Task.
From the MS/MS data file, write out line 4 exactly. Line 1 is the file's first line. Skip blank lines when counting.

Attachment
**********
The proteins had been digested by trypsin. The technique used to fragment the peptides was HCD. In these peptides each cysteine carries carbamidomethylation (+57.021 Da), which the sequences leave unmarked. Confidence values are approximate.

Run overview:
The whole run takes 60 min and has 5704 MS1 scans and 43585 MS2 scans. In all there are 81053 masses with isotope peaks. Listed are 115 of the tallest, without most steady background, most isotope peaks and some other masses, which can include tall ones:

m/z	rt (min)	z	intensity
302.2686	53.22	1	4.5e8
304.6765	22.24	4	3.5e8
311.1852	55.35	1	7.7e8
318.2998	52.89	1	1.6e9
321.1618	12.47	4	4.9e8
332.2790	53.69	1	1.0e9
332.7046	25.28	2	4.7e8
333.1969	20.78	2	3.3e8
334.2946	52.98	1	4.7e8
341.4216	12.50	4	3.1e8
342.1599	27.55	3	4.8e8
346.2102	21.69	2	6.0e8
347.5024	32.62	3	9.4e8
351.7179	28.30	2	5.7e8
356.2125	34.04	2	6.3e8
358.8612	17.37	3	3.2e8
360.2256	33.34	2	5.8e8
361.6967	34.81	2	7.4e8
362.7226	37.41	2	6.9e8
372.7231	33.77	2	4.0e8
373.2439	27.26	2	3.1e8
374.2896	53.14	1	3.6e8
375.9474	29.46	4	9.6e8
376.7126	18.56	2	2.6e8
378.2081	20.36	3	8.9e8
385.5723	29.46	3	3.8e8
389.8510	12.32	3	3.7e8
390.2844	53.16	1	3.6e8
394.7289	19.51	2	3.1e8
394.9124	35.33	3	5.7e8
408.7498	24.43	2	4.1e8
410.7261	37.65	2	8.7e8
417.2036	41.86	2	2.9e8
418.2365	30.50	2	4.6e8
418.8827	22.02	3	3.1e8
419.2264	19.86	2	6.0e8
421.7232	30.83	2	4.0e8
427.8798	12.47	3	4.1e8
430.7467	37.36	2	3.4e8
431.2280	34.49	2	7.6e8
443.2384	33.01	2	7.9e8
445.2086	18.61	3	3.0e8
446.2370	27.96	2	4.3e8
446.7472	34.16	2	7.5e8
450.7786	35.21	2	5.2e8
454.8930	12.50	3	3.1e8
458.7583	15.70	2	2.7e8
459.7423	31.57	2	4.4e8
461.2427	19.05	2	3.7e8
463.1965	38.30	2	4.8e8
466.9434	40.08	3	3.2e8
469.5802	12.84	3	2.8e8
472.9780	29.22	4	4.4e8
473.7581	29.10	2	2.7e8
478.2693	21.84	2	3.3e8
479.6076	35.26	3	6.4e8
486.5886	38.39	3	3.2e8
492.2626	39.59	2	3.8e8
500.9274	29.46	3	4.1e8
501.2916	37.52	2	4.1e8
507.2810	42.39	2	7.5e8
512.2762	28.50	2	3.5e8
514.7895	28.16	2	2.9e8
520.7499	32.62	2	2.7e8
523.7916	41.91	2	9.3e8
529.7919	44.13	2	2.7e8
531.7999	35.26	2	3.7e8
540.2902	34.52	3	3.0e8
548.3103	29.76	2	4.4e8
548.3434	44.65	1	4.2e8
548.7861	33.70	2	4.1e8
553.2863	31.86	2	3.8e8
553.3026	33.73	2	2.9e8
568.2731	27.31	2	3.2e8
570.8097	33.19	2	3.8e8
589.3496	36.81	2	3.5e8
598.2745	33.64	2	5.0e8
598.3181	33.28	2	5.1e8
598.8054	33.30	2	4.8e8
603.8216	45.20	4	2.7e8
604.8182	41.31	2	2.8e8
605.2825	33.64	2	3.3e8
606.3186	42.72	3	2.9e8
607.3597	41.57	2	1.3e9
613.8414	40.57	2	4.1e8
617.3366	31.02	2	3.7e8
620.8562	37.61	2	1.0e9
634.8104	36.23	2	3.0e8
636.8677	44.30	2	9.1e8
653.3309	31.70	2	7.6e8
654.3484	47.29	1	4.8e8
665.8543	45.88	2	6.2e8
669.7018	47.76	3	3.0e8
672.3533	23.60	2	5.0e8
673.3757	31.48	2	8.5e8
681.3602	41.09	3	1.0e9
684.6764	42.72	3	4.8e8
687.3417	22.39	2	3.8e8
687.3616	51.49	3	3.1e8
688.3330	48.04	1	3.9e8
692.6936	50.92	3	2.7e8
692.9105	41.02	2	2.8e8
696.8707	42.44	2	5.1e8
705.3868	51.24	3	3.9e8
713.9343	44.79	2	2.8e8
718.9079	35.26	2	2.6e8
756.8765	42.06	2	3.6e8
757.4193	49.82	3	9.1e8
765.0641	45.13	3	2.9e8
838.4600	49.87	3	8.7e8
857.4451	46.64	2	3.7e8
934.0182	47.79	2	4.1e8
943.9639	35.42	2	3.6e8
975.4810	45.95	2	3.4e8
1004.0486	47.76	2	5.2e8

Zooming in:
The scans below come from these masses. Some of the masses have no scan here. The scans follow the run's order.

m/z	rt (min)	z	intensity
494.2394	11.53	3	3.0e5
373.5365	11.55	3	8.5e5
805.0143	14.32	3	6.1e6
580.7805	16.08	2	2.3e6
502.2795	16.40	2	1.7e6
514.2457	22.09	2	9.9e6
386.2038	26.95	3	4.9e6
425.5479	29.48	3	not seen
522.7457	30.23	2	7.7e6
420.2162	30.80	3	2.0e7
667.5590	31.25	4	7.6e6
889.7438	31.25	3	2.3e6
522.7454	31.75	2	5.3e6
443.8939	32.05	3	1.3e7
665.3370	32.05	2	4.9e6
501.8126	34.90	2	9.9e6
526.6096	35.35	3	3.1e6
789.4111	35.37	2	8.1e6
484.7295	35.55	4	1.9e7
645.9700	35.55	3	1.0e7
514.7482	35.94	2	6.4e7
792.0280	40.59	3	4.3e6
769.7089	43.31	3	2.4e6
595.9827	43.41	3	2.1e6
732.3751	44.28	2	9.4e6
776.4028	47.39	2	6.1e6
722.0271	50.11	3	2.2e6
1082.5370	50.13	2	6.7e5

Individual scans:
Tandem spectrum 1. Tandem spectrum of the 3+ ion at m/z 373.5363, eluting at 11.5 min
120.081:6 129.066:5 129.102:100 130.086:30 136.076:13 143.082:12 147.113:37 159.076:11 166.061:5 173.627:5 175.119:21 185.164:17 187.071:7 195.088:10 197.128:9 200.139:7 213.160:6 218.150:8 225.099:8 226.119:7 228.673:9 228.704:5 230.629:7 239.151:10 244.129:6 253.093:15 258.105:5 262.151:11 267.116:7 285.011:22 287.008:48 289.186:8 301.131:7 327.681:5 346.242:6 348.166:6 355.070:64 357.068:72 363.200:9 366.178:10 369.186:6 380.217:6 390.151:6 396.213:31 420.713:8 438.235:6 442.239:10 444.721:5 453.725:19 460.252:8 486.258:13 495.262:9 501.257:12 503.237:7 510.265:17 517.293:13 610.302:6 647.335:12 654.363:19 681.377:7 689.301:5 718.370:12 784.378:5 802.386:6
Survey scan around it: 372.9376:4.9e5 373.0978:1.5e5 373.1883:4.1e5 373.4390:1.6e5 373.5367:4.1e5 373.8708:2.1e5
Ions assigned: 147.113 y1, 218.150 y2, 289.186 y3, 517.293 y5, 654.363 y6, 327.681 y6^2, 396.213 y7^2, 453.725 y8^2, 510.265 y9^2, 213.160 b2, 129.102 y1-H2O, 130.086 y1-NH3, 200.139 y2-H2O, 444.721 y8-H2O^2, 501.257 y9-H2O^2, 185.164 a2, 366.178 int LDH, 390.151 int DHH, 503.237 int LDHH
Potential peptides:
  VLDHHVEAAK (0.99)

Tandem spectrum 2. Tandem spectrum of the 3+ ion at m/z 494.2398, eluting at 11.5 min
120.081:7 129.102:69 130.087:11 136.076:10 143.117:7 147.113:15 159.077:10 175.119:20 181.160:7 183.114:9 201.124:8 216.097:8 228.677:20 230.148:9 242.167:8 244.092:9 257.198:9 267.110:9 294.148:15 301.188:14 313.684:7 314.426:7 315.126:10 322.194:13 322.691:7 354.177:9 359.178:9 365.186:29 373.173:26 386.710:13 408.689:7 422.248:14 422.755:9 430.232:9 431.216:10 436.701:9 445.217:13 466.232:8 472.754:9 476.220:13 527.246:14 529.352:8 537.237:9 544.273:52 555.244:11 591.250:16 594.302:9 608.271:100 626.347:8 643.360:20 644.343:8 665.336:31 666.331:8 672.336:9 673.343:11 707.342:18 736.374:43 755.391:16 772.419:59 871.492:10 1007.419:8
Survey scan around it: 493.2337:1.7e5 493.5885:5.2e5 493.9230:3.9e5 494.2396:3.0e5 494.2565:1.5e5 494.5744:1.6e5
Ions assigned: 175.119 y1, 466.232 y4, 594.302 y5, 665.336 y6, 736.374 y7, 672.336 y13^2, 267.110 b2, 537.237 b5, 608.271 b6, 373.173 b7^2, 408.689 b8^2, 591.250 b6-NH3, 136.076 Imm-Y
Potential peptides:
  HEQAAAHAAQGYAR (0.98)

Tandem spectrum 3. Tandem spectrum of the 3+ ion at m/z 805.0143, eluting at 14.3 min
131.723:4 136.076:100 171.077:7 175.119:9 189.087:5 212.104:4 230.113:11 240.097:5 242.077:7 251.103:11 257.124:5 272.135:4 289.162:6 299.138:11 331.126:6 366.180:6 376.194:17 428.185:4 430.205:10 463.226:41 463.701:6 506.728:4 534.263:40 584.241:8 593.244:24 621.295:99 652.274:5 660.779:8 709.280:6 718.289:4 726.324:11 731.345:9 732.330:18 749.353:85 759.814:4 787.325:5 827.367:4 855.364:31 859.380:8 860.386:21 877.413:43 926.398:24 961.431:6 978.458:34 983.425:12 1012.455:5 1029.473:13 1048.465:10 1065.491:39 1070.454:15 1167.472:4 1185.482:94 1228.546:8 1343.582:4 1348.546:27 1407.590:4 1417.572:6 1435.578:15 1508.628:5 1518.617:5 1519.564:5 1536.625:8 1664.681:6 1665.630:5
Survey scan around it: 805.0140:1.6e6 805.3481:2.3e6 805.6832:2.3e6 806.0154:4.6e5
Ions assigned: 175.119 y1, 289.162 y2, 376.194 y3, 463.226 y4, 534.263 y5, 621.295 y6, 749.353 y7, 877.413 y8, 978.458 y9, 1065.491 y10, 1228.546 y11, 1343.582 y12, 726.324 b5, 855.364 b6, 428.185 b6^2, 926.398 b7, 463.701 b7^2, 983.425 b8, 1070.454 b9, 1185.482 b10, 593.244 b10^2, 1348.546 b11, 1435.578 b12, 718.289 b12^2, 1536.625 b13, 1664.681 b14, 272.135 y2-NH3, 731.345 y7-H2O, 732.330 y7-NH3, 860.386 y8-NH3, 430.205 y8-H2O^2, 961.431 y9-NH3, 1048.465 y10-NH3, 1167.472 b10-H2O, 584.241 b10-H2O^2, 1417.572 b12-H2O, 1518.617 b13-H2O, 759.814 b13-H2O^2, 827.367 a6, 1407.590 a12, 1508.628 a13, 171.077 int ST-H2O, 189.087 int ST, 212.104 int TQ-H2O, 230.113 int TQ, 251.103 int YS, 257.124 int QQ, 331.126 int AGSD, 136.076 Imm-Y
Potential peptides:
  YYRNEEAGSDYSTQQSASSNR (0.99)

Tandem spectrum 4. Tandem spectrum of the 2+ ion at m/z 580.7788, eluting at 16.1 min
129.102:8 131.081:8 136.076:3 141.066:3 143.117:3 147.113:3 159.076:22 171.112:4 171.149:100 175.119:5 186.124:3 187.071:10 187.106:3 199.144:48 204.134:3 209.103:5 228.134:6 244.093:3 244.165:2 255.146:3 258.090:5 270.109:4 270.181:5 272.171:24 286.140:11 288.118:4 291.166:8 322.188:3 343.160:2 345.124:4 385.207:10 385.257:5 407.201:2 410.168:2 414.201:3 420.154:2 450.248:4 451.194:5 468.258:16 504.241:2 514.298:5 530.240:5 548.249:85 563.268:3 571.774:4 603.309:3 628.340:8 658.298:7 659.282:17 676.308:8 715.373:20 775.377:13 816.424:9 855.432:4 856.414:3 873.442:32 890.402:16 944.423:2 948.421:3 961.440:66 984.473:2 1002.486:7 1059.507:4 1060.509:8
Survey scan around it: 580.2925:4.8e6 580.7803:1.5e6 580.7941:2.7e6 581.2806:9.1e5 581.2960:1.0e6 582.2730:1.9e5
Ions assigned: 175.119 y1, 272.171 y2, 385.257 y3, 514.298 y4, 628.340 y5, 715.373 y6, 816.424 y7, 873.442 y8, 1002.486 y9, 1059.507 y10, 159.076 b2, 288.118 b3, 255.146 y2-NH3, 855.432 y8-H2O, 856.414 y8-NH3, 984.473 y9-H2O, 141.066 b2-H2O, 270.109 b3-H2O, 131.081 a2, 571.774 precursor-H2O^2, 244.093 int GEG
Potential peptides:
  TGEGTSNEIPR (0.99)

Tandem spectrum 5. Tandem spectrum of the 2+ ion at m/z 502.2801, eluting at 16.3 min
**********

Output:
m/z	rt (min)	z	intensity